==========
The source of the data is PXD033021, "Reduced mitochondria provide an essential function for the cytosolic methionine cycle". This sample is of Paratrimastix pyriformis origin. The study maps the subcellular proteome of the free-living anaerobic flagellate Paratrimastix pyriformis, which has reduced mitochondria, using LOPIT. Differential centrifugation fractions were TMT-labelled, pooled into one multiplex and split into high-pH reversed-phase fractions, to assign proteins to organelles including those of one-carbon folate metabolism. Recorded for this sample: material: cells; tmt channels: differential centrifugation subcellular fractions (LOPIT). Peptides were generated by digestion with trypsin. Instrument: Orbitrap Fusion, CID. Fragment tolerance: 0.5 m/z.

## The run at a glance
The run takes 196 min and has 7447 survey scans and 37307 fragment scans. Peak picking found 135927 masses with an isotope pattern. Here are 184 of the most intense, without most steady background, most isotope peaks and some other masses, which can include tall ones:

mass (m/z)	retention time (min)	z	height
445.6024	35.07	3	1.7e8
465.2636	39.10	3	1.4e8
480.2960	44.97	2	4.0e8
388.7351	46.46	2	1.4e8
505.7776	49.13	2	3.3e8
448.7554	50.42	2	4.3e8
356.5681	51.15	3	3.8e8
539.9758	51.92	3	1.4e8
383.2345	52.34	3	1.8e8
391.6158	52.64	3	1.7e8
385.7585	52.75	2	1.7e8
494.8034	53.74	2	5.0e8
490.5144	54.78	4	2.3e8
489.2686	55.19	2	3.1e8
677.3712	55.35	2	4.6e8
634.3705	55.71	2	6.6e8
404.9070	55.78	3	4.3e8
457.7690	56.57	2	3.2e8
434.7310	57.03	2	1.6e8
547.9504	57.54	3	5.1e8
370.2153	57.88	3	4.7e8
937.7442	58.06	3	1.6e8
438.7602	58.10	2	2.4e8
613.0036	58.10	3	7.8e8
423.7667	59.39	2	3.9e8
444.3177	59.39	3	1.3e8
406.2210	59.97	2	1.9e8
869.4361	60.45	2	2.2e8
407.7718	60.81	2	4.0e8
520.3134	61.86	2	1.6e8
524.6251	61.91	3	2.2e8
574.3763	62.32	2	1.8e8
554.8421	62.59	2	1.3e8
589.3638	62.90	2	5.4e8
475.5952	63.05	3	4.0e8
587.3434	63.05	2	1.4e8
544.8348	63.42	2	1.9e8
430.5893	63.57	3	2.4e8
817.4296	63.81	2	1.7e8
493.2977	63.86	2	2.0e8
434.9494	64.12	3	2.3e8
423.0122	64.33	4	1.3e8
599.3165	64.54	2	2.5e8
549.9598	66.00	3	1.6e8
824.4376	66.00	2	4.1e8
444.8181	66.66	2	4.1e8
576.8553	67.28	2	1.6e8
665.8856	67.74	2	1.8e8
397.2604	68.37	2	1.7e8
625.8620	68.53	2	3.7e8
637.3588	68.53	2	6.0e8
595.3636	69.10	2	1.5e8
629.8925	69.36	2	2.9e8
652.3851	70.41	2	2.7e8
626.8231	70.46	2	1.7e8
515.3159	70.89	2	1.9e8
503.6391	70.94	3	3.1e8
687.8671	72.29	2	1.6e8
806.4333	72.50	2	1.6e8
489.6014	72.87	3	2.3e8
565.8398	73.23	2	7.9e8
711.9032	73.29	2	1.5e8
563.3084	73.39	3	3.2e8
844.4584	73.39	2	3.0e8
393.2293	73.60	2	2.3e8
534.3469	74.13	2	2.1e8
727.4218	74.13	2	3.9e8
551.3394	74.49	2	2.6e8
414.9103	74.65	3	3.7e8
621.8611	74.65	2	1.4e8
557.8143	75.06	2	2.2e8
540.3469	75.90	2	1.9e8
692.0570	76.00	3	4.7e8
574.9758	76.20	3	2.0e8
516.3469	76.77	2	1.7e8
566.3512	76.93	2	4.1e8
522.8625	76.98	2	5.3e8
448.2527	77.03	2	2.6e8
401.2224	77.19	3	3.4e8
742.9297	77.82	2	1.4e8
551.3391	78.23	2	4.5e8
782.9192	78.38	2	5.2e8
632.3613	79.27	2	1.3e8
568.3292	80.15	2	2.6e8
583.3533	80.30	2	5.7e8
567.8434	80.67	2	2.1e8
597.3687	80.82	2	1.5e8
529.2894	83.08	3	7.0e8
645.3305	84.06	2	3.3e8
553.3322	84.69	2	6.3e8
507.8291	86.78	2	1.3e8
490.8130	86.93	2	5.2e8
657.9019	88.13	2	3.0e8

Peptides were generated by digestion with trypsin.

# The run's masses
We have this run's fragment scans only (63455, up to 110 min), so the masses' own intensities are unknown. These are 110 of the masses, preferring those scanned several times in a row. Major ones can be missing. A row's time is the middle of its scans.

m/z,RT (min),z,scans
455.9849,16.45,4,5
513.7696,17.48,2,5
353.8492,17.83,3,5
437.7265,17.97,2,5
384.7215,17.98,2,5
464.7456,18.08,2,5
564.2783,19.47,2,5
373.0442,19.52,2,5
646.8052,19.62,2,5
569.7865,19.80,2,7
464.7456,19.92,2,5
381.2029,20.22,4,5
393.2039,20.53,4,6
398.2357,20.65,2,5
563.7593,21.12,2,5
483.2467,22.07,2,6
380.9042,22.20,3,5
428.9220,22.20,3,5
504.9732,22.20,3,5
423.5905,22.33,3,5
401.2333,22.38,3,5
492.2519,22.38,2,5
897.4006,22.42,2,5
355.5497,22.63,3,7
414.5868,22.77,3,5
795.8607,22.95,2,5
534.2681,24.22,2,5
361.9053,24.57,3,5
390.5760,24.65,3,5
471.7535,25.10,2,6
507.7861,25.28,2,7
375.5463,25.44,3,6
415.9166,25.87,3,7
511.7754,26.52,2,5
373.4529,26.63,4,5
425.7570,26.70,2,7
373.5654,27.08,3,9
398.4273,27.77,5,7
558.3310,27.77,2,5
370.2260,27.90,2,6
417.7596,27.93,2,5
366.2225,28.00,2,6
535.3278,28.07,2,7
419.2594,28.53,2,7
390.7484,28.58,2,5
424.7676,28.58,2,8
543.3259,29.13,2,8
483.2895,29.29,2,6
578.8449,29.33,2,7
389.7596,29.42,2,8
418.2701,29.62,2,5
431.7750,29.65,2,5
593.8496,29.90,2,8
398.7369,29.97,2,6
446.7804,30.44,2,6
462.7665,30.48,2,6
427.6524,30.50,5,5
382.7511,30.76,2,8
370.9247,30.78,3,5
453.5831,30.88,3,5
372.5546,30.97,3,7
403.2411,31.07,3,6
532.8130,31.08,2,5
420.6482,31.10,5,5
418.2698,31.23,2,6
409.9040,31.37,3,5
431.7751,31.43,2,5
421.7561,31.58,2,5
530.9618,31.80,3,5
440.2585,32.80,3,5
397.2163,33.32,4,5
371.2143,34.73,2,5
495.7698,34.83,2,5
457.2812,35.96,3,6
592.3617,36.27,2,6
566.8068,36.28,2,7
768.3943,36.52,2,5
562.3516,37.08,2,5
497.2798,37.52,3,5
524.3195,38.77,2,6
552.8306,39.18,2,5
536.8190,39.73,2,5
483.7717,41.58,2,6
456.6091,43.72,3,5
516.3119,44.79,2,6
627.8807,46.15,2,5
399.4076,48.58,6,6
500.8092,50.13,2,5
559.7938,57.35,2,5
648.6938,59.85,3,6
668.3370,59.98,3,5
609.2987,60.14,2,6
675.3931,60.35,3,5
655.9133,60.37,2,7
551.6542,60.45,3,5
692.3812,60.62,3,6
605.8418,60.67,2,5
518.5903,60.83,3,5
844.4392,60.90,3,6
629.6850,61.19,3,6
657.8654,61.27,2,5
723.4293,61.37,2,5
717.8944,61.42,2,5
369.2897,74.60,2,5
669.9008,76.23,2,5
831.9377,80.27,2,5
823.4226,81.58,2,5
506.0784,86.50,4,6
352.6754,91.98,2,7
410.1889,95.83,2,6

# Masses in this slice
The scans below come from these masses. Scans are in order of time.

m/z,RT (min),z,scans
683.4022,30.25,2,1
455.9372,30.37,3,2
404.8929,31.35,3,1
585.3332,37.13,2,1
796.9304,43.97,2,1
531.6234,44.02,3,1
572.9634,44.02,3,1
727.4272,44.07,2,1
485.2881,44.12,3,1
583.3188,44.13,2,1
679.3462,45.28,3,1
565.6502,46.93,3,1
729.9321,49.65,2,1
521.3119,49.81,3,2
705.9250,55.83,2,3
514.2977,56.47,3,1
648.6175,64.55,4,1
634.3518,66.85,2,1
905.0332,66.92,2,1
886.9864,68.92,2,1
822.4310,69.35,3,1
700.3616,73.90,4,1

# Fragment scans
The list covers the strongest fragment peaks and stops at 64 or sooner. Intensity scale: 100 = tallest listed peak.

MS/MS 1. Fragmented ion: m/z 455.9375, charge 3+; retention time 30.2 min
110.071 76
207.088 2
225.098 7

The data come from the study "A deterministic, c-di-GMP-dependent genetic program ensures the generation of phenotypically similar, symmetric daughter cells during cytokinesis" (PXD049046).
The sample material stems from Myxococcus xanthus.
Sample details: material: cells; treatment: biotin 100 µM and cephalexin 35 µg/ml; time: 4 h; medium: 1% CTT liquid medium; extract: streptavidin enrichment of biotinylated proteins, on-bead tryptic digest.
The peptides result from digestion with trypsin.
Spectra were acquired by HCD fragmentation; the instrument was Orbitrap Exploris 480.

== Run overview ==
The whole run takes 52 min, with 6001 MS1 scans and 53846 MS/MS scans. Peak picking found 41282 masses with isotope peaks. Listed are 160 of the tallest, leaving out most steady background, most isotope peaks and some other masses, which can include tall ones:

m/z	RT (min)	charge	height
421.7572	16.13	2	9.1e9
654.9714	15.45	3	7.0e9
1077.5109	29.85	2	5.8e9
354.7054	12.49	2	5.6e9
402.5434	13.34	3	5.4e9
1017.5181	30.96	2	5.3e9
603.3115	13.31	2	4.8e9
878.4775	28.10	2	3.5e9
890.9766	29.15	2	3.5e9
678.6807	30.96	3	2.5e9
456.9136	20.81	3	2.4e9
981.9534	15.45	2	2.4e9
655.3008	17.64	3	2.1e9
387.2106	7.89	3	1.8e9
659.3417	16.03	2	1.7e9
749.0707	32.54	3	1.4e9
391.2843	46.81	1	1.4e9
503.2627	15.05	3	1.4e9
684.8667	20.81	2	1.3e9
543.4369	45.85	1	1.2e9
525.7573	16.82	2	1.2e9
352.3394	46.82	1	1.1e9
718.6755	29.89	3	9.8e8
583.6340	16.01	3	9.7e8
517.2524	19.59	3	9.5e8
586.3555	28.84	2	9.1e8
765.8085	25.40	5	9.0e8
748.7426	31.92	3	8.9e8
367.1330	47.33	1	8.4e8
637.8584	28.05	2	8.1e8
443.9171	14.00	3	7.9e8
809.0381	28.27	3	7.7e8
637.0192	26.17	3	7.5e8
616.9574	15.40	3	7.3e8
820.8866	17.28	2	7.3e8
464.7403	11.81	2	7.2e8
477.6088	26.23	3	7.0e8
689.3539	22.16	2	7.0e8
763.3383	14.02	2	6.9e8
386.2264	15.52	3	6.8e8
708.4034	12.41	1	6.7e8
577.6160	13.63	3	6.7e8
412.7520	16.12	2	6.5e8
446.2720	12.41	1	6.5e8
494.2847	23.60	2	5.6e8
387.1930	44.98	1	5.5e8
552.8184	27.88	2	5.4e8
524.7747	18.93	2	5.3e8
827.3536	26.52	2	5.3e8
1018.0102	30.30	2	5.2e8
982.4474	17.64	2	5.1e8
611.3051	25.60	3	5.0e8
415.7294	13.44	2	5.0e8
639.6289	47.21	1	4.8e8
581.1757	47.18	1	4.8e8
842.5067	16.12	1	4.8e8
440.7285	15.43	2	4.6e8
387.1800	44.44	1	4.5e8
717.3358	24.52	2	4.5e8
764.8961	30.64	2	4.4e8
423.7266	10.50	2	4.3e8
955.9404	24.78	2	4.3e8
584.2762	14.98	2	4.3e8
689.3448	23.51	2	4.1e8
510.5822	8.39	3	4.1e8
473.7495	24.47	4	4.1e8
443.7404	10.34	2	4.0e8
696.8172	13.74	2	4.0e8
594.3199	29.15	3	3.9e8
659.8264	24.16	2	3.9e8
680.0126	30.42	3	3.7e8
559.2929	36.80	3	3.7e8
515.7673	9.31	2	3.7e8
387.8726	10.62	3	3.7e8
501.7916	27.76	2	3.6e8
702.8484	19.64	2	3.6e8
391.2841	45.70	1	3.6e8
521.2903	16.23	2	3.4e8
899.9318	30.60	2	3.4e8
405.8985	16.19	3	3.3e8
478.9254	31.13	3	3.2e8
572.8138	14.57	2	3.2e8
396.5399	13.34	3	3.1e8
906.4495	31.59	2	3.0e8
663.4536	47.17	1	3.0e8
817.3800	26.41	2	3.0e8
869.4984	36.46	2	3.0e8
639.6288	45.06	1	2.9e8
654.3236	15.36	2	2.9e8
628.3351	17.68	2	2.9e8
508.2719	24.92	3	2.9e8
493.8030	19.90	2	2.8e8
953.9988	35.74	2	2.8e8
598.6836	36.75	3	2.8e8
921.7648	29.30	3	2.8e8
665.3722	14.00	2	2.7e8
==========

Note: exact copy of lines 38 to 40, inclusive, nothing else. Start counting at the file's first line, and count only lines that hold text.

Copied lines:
589.3638	62.90	2	5.4e8
475.5952	63.05	3	4.0e8
587.3434	63.05	2	1.4e8